The Consumer Bankers Association has launched a four-part blog series “Facts Matter” to counter what it calls “misinformation conveyed by the CFPB” in its press release about the CFPB’s October 2023 report (Report) under the Credit Card Accountability Responsibility and Disclosure Act (CARD Act).  The CARD Act requires the CFPB to issue a biennial report to Congress on the consumer credit card market.

According to CBA, the CFPB’s press release was “full of headlines distressingly removed from and even contradicted by the Report itself.”  CBA indicates that “[s]ince the beginning of the Biden Administration, the CFPB has pushed forward major, industry-reshaping policy changes around a policy thesis that there’s a lack of competition for consumer financial products and services.”  This position, in the CBA’s view, is inconsistent with the Report which “clearly shows a competitive credit card market.”  In the four-part blog series, CBA intends to “contrast the CFPB’s CARD Act Report press release against reality, primarily using the data from the CFPB’s own research.”

In its press release, the CFPB stated that “[m]ajor credit card companies’ profits are now higher than pre-pandemic levels, potentially signaling a lack of competition in a market consistently dominated by the top 10 credit card companies.”   In the first of its blog series, CBA asserts that this CFPB claim misrepresents the Bureaus’ own data in the following ways:

  • The Report shows that the top ten credit card issuers compete with smaller banks for market share.  It states that the market share of the top 10 credit card issuers declined by four percent from 2016 to 2022 and that market share for the next 20 issuers grew by the same percentage in that time frame.
  • The Report shows that issuers compete vigorously and innovate creatively to win new customers.  It highlights that, “[i]n 2022, credit card marketing efforts were at their highest since at least 2015.”  (CBA notes that while the Report’s analysis does not look back further than 2015, data from the CFPB’s 2013 CARD Act Report shows that credit card marketing efforts are actually at their highest levels since the CARD Act was enacted in 2009.)
  • The Report explains how credit card companies develop new technologies to better reach new consumers.  For instance, the Report explains that “[t]hird-party comparison (TPC) sites such as Credit Karma, NerdWallet, and others drive a lower share of credit applications than before the pandemic but remain a significant channel for digital traffic.”  This means that even at these recently-reduced levels, a fifth of credit card applications come in via these digital third-party sites, meaning that consumers are shown a range of different credit cards for which they are likely qualified before they choose.  This is particularly helpful for subprime and credit invisible consumers, as evidenced by their higher usage of these third-party comparison sites for their applications.  The Report describes recent advances by card issuers related to soft credit inquiries that increase competition by allowing consumers to compare multiple credit card offers, without impacting their credit score.  The Report notes that card issuers are introducing a wide range of new technologies and product offerings so they can offer more sophisticated underwriting and new form factors like digital wallets and different payment structures that compete with non-banks and other forms of credit and payment tools, like buy-now-pay-later products and “credit builder” loans.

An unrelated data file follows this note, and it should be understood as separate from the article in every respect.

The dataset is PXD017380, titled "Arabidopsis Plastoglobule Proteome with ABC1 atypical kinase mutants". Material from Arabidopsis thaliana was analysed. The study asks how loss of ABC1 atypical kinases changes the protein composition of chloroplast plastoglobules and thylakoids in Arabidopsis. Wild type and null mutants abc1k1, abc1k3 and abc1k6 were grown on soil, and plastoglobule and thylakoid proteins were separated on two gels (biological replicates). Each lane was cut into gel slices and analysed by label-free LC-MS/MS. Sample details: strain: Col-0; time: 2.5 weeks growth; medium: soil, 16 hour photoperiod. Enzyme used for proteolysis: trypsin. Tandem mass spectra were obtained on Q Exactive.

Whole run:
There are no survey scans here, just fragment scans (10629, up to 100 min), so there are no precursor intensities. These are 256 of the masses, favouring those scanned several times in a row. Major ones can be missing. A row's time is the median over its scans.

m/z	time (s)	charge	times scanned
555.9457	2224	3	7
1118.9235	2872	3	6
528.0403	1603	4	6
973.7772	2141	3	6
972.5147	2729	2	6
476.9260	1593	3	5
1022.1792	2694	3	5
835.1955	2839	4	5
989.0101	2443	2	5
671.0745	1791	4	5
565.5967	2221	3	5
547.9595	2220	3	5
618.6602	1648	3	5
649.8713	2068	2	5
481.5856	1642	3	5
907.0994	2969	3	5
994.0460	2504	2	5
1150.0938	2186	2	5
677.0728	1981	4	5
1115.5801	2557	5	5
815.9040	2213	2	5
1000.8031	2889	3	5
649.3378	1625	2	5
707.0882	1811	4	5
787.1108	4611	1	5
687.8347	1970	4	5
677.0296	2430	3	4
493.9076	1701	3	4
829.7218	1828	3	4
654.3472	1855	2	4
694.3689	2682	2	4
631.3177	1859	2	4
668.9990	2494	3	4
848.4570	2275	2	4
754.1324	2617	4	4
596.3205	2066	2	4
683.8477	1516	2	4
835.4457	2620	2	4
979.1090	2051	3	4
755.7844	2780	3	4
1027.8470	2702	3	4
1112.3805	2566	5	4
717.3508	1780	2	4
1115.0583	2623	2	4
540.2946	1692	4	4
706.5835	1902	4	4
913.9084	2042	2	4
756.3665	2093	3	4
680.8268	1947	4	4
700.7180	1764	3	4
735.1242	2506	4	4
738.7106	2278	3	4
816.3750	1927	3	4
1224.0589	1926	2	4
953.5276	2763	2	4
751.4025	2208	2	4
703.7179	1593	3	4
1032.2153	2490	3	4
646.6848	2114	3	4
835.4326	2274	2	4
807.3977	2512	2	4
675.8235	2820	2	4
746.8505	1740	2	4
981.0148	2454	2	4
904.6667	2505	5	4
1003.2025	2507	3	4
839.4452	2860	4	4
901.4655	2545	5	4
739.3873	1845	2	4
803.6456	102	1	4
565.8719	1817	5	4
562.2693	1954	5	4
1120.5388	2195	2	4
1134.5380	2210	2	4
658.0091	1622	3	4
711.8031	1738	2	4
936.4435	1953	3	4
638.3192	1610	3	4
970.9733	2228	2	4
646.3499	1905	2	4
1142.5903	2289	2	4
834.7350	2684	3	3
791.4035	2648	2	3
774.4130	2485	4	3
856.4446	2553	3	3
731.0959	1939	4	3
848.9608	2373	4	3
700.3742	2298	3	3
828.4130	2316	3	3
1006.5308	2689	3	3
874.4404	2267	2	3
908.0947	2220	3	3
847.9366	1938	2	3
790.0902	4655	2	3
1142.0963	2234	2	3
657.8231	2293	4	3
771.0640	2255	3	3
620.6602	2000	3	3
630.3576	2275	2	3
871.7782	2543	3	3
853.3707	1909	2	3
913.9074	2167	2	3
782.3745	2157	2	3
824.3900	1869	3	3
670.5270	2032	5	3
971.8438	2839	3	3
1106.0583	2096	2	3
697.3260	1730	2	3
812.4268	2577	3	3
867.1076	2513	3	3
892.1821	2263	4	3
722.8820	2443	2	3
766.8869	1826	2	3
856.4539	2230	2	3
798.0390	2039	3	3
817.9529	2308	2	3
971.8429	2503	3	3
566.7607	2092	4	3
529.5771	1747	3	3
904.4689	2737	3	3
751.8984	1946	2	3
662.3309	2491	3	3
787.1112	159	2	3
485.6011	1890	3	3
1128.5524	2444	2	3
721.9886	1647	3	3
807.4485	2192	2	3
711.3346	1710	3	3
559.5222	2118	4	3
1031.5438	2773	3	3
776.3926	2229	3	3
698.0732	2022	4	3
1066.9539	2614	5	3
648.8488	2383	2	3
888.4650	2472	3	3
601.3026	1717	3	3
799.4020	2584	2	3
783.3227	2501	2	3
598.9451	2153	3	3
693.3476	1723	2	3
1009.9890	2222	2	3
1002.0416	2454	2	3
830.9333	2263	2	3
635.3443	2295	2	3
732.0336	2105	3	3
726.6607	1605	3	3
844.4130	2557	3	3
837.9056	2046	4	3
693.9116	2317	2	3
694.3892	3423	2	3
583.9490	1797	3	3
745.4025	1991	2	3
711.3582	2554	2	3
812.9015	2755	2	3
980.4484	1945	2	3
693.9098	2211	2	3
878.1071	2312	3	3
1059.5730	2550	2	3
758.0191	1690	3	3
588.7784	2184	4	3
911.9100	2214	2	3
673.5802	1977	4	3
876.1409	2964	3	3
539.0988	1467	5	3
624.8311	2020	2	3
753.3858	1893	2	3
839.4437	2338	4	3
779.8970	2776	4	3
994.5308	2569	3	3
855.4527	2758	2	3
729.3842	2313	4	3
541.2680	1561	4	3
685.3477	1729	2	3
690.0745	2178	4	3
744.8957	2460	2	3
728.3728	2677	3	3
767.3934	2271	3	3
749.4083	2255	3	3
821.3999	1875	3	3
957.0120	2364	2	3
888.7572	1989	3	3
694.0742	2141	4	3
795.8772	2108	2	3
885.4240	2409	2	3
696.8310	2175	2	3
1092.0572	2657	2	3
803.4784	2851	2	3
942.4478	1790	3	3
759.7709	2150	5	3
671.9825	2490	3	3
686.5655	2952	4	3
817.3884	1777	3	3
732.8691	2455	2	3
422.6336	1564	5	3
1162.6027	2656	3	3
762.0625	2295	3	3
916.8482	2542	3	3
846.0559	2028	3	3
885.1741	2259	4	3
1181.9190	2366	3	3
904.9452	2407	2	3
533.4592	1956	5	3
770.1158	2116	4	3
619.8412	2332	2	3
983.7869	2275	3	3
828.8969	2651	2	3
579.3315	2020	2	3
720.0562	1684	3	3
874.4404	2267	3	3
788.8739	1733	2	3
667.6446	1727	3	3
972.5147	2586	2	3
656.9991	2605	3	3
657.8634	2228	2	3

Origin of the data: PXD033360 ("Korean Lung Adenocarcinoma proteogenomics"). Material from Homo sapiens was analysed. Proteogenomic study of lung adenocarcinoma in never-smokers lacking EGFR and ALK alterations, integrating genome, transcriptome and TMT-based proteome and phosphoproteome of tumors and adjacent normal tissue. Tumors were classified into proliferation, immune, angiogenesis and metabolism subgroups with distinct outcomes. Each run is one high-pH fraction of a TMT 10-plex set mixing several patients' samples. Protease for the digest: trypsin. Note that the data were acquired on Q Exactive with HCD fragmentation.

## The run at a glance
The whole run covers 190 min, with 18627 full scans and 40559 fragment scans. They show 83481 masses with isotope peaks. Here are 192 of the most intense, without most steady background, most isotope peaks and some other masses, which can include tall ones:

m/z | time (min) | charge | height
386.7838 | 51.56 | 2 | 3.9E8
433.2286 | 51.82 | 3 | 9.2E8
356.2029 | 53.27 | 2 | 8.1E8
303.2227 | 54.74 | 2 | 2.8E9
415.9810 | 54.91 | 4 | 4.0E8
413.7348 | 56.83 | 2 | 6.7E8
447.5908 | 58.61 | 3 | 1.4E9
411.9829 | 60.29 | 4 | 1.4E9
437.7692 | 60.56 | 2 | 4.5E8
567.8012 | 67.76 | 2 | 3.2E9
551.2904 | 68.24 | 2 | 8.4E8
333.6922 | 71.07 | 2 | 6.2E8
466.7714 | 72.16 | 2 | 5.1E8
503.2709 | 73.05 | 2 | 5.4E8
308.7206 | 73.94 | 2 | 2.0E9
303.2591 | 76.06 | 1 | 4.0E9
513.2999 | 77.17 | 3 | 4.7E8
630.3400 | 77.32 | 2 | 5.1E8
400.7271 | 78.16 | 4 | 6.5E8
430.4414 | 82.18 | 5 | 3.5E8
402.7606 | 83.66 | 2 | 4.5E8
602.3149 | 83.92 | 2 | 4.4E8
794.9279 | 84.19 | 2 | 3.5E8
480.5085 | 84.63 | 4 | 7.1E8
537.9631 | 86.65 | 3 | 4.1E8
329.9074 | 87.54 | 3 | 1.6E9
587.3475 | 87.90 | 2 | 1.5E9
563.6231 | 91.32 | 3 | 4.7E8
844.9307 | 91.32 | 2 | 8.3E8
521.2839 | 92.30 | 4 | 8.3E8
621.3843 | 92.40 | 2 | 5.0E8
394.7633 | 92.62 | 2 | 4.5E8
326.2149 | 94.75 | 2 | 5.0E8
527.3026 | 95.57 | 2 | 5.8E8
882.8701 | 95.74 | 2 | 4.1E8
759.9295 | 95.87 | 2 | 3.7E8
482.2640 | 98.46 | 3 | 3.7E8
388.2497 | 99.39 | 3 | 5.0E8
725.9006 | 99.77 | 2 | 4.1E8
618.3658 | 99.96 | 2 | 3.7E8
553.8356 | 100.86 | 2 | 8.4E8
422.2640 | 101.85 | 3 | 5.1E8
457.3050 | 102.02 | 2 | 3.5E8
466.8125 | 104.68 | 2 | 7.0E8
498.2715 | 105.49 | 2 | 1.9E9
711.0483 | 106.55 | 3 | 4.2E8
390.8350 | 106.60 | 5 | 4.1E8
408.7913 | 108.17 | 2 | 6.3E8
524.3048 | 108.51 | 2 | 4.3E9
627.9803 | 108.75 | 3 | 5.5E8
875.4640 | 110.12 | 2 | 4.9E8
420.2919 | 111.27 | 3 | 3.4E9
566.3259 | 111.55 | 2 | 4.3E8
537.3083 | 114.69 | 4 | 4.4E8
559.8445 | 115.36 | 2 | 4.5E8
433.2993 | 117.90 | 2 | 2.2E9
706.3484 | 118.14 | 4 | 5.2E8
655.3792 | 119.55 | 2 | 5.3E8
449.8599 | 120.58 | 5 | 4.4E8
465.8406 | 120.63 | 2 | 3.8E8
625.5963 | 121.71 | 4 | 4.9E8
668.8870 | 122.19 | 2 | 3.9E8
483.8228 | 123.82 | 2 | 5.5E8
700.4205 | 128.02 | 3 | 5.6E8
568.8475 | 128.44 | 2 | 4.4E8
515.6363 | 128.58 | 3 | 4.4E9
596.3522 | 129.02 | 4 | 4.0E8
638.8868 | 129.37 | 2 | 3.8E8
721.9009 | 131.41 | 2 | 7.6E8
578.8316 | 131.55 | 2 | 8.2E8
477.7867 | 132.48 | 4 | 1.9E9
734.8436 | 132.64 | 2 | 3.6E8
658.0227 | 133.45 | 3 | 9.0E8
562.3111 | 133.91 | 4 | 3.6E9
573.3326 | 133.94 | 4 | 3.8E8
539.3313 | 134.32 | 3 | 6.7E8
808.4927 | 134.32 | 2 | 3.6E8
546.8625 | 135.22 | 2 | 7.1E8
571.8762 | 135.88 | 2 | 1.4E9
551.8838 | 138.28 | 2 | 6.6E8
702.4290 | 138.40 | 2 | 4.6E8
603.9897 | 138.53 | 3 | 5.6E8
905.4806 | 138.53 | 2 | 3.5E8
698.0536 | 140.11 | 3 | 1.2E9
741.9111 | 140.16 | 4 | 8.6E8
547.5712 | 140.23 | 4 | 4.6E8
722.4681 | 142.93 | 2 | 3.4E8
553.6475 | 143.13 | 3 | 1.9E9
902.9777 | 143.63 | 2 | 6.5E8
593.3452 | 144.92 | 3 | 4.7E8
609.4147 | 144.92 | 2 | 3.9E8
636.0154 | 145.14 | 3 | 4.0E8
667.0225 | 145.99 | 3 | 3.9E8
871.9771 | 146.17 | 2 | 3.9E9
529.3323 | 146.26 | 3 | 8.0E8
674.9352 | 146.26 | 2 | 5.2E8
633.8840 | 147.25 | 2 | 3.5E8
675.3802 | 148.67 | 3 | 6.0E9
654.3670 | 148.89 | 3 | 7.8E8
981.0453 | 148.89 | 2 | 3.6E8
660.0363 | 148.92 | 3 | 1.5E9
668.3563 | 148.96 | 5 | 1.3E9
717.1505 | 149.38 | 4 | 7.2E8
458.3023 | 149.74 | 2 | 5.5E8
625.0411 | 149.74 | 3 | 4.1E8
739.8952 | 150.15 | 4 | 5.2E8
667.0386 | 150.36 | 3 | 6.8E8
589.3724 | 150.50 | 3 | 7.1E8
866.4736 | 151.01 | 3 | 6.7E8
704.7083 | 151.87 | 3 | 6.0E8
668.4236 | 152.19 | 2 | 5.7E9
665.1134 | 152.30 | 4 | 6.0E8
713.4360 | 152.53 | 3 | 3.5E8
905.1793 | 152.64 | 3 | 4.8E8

• The Report shows that even after obtaining a customer, issuers must compete vigorously to keep the customer’s business.  In a “curious omission,” the Report does not indicate how many credit cards the average cardholder has.  In its 2021 CARD Act Report, the CFPB noted that the average cardholder carried 3.8 credit cards in 2020.  It can be assumed that this number has grown because the data on the quarterly number of open credit accounts in the October Report shows a steady climb in open credit accounts that looks to at least match, if not outpace, population growth in that same time period.  Thus, even after winning a consumer’s business as a cardholder, an issuer still must compete against two or three credit cards each and every time the consumer uses a credit card to make a purchase.  The Report acknowledges this by stating states that “[s]ince consumers often carry more than one credit card, credit card issuers compete to acquire and retain “top of wallet” status as consumers’ primary method of payment.  Issuers must refresh product offerings and provide new benefits regularly to ensure cardholders reach for their product first at checkout or keep their card as the default option in a mobile wallet.”  In particular, the data in the Report showing that there were $53 billion in balance transfers in 2022 indicates there is fierce competition amongst issuers.

CBA notes that the Biden Administration has used the policy thesis of a lack of competition for consumer financial products and services to justify its proposal to reduce the credit card late fee safe harbors and its proposed “open banking” regulation to implement Dodd-Frank Section 1033.  CBA asserts that, as indicated above, “the CFPB’s own research shows that the CFPB is simply wrong in how it justifies its rulemakings.”